ELMONT, N.Y. -- Jose Santos does not yet have a mount in the Belmont Stakes. He knows whom he'd like to ride if he could.
After guiding Steppenwolfer through a solid six-furlong workout in 1:13.02 Saturday morning at Belmont Park, Santos said "that's my pick" to win the Belmont, to be run on June 10.
Two weeks out from the 138th Belmont Stakes - the third leg of Thoroughbred racing's Triple Crown - and the field is swelling. Ten horses are considered definite, and at least one more is under consideration.
With Kentucky Derby winner Barbaro's racing career over and with Preakness winner Bernardini skipping the Belmont, the 1 1/2-mile race is viewed as pretty wide open. As of Saturday, those considered definite to run were Bluegrass Cat, Bob and John, Deputy Glitters, Hemingway's Key, Jazil, Oh So Awesome, Platinum Couple, Sacred Light, Steppenwolfer, and Sunriver. Wilentz is listed as 50-50 by trainer Joe Orseno.
Bluegrass Cat, who finished second in the Kentucky Derby, is likely to be the morning-line favorite. That position was further enhanced on Saturday when trainer Todd Pletcher confirmed that John Velazquez, Bluegrass Cat's regular rider, would ride in the Belmont. Velazquez, who suffered a fractured shoulder blade and a cracked rib in a spill on April 20, could return as early as Friday. Pletcher also said Rafael Bejarano would retain the mount on Sunriver, aboard whom he won the Peter Pan on May 20.
Also Saturday, the connections of Sacred Light, the second-place finisher in the Santa Catalina Stakes, and Platinum Couple, the New York-bred who finished a distant sixth in the Preakness, confirmed their horses would run in the Belmont. Victor Espinoza will ride Sacred Light while his brother, Jose, will ride Platinum Couple.
Steppenwolfer was one of two Belmont Stakes horses to work here on Saturday morning. Jazil, who finished a nose behind Steppenwolfer in a maiden race at Aqueduct last November and one length behind him in the Kentucky Derby, breezed five furlongs in 59.65 seconds, also over the main track.
Steppenwolfer and Jazil were on the track following the renovation break, and it appeared as though the two might go in company. But Steppenwolfer broke off at the six-furlong marker and, according to Belmont clockers, went his opening quarter in 25.40 seconds and the half-mile in 49.60. After getting his last quarter in 23.42, he galloped out seven furlongs in 1:25.80.
"Danny, I look good on this horse," Santos said to Dan Peitz, Steppenwolfer's trainer, back at the barn. "He went great - he was really, really happy."
Six days earlier, Steppenwolfer went five furlongs in 1:00.23 over the training track.
Santos rode Steppenwolfer in his first two starts last year, winning a maiden race by a nose over Jazil on Nov. 12. Steppenwolfer wintered in Louisiana and Oaklawn, and conflicts arose that prevented Santos from retaining the mount. Robby Albarado has ridden Steppenwolfer in five of his last six starts and will ride him in the Belmont.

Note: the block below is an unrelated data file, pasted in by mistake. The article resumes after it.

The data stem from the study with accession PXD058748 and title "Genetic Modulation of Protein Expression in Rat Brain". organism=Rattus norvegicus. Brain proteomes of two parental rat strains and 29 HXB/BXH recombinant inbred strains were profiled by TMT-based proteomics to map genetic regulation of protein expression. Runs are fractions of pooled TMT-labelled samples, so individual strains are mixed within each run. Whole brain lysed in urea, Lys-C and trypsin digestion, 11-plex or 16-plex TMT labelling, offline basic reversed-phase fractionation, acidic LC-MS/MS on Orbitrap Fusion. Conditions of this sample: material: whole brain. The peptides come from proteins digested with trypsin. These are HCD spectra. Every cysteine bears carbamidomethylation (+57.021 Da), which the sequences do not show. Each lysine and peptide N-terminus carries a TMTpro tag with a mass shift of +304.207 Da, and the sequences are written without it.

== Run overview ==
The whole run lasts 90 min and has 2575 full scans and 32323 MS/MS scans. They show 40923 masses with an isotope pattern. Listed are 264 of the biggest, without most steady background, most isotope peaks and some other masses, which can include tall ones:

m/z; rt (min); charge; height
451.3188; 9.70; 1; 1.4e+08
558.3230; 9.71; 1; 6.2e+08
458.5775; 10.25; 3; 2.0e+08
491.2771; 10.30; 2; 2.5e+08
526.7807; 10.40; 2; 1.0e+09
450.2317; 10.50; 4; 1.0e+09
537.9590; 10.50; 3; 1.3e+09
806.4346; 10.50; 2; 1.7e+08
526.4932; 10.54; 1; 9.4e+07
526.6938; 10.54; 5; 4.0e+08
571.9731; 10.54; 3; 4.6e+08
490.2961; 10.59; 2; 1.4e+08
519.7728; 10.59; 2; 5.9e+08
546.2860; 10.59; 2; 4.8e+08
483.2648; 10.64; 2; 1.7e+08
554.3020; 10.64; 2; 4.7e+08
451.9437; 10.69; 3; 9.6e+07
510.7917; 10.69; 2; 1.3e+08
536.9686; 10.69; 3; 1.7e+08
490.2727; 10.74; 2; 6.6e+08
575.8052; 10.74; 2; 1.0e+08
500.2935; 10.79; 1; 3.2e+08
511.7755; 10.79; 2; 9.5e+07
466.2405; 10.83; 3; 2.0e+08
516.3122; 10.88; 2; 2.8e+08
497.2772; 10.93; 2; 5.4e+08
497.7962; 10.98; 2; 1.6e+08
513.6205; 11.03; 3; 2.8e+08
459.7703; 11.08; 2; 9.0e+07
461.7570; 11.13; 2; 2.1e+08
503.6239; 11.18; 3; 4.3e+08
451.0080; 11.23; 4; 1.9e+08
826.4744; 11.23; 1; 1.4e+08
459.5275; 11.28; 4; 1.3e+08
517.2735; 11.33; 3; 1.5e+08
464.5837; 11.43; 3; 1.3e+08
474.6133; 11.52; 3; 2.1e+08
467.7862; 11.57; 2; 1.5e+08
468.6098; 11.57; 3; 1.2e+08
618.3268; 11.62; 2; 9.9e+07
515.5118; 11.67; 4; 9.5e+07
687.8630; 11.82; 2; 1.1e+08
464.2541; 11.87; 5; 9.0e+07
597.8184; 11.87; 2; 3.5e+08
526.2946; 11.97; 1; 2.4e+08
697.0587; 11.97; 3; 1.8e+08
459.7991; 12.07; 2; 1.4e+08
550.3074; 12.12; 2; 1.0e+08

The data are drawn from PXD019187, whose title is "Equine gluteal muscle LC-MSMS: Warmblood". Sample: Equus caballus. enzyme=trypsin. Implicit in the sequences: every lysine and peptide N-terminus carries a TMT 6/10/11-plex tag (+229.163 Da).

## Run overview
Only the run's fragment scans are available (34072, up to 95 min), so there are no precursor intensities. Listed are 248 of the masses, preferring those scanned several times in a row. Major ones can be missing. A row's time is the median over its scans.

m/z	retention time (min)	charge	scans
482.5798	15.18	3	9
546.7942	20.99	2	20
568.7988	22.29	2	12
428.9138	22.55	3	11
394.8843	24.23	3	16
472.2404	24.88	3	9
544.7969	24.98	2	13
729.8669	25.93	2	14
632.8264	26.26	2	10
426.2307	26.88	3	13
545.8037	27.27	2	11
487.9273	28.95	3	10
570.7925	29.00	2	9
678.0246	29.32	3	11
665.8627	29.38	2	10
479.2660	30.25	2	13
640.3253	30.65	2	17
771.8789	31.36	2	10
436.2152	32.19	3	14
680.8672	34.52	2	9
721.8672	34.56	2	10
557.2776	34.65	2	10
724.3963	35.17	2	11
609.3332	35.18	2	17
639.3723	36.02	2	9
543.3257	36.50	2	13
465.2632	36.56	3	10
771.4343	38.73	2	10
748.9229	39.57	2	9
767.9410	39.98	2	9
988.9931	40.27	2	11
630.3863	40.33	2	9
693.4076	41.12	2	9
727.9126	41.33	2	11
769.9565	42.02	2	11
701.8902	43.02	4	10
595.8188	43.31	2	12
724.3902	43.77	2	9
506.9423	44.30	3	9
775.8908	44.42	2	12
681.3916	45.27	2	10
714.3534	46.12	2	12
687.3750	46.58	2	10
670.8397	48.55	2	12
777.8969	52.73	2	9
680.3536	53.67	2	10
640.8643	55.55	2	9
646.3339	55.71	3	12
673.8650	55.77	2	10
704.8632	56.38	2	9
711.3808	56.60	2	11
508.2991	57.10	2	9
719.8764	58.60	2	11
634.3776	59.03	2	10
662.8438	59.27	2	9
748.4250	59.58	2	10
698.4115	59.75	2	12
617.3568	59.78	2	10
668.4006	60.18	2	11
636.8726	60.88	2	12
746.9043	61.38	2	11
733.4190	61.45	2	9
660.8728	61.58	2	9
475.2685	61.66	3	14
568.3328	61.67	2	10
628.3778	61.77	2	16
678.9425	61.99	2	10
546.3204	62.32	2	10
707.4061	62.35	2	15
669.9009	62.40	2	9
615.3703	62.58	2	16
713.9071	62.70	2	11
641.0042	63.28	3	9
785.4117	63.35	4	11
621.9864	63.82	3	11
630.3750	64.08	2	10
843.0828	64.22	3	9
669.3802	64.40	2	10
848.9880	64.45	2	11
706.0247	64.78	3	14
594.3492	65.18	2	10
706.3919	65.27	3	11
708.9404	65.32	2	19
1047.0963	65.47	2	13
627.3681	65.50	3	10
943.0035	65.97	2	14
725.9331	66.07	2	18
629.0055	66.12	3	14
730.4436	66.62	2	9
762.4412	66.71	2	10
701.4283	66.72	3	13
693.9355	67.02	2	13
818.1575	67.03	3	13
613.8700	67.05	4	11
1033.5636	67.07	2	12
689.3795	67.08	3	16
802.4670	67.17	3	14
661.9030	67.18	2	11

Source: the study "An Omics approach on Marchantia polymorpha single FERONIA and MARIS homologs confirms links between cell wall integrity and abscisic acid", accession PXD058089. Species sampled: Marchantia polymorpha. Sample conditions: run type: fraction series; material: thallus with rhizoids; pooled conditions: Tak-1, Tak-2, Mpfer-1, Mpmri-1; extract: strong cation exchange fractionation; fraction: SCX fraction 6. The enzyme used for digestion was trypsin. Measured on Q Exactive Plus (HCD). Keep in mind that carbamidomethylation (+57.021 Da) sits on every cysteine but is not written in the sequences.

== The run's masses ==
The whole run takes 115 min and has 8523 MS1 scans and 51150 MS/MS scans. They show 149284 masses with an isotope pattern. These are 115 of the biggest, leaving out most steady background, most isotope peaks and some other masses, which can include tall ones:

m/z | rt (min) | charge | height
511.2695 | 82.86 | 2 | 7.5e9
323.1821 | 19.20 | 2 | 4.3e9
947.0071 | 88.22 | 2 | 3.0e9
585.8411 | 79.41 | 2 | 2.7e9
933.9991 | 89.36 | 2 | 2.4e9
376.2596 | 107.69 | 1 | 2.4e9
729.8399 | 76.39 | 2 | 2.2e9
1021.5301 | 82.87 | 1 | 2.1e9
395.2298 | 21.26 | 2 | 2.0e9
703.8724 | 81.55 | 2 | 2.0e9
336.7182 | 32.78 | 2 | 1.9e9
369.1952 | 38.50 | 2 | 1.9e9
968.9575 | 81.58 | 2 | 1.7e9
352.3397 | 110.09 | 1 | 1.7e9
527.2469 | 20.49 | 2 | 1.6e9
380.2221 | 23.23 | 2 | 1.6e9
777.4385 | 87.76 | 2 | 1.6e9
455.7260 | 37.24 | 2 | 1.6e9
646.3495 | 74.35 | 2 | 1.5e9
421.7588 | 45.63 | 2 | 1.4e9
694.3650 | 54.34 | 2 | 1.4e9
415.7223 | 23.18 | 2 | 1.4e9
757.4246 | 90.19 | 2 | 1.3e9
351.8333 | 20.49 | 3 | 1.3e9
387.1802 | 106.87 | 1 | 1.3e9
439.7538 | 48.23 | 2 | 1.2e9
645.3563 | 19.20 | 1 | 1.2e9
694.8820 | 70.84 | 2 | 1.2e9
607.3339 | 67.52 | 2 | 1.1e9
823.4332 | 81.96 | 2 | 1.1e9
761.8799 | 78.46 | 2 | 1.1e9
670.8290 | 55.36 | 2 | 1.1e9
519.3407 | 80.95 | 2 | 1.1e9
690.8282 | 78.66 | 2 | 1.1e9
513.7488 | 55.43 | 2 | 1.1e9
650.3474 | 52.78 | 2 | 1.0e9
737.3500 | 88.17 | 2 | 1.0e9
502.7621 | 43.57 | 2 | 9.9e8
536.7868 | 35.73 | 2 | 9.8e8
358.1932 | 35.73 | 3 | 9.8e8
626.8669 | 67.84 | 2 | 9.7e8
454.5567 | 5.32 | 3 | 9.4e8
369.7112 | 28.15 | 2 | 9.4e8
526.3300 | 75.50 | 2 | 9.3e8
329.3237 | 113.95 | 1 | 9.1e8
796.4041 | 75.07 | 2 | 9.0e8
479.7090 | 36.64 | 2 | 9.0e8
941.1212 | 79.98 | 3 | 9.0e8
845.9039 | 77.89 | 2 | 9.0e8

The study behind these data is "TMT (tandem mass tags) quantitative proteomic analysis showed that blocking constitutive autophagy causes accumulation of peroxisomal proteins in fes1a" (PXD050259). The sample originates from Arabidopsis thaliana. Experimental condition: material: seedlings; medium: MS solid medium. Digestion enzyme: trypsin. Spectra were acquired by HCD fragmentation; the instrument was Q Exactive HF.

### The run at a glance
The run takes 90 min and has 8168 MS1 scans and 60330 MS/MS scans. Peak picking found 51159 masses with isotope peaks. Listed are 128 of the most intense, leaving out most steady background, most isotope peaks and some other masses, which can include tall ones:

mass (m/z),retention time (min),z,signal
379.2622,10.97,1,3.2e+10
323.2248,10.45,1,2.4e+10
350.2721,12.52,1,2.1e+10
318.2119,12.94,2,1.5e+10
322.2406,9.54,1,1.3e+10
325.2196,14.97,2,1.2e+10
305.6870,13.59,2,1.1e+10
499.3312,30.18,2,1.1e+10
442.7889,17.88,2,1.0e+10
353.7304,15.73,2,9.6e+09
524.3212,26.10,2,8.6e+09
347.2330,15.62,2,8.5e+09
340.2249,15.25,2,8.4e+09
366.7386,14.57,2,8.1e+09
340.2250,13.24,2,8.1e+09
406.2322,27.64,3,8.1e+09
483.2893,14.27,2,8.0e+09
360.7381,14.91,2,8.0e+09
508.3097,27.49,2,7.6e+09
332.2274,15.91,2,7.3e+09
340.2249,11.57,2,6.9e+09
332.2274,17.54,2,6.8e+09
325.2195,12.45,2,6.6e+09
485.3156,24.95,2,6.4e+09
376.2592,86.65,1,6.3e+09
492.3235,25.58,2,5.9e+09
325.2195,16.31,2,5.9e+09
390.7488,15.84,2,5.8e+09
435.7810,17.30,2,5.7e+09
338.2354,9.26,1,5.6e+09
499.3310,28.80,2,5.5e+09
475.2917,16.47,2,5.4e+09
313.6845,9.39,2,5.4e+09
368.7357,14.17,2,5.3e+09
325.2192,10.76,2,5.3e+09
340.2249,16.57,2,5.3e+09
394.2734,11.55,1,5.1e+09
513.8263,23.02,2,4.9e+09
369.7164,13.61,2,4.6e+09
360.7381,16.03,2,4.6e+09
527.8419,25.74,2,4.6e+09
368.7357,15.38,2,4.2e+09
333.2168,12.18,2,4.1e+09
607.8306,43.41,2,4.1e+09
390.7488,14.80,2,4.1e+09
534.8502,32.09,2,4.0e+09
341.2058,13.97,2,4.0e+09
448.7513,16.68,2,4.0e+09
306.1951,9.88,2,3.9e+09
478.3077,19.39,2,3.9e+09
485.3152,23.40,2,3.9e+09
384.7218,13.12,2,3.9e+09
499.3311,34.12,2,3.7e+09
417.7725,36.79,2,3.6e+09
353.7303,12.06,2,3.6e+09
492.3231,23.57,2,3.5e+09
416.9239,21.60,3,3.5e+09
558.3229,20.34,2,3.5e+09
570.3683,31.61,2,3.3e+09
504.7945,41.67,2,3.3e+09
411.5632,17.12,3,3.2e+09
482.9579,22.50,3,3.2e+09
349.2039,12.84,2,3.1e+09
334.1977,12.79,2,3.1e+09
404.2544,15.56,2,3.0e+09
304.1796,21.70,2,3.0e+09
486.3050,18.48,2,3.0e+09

In the Kentucky Derby, Steppenwolfer put in his usual late run and finished third, 8 1/2 lengths behind Barbaro.
Peitz noted that the slow middle fractions of the Derby - the first half-mile went in 46.07 seconds, but the second half-mile went in 50.95 - worked against the closers.
"I was a little disappointed that Barbaro kind of ran away from us at the end, but he got a pretty good breather from the half-mile pole to the quarter pole," Peitz said. "There was a reason nobody was closing at the end. As much speed as there was in the Derby, it surprised me that they would have run that slow around the turn."
Peitz said his horse had "almost a dream trip" in the Derby and was happy with the way he came out of it. As with all of Steppenwolfer's races, however, Peitz said the colt's chances in the Belmont hinge on the amount of pace in the race.
"Is it going to be a sprint the last three-eighths, and if it is, are we going to have enough kick?" Peitz said.
The same problem confronts Jazil, who on Saturday breezed with the 2-year-old maiden Trip to the Bank, who was timed for five furlongs in 1:00.05. The two broke off together before Jazil left his workmate in the final furlong.
After dead-heating with Brother Derek for fourth in the Derby, Jazil, like Steppenwolfer, purposely skipped the Preakness to await the Belmont.
"If we ran our 'A' race we might have been second," trainer Kiaran McLaughlin said of the Preakness. "I was happy we were in our stall eating our dinner at that time."
From Southern California, trainer David Hofmans confirmed that Sacred Light would run in the Belmont. Hofmans, who won the 1997 Belmont with Touch Gold, planned to work Sacred Light seven furlongs at Hollywood Park on Sunday and ship him to New York on Tuesday.
"I want to get a work into him there," Hofmans said.
- additional reporting by Jay Privman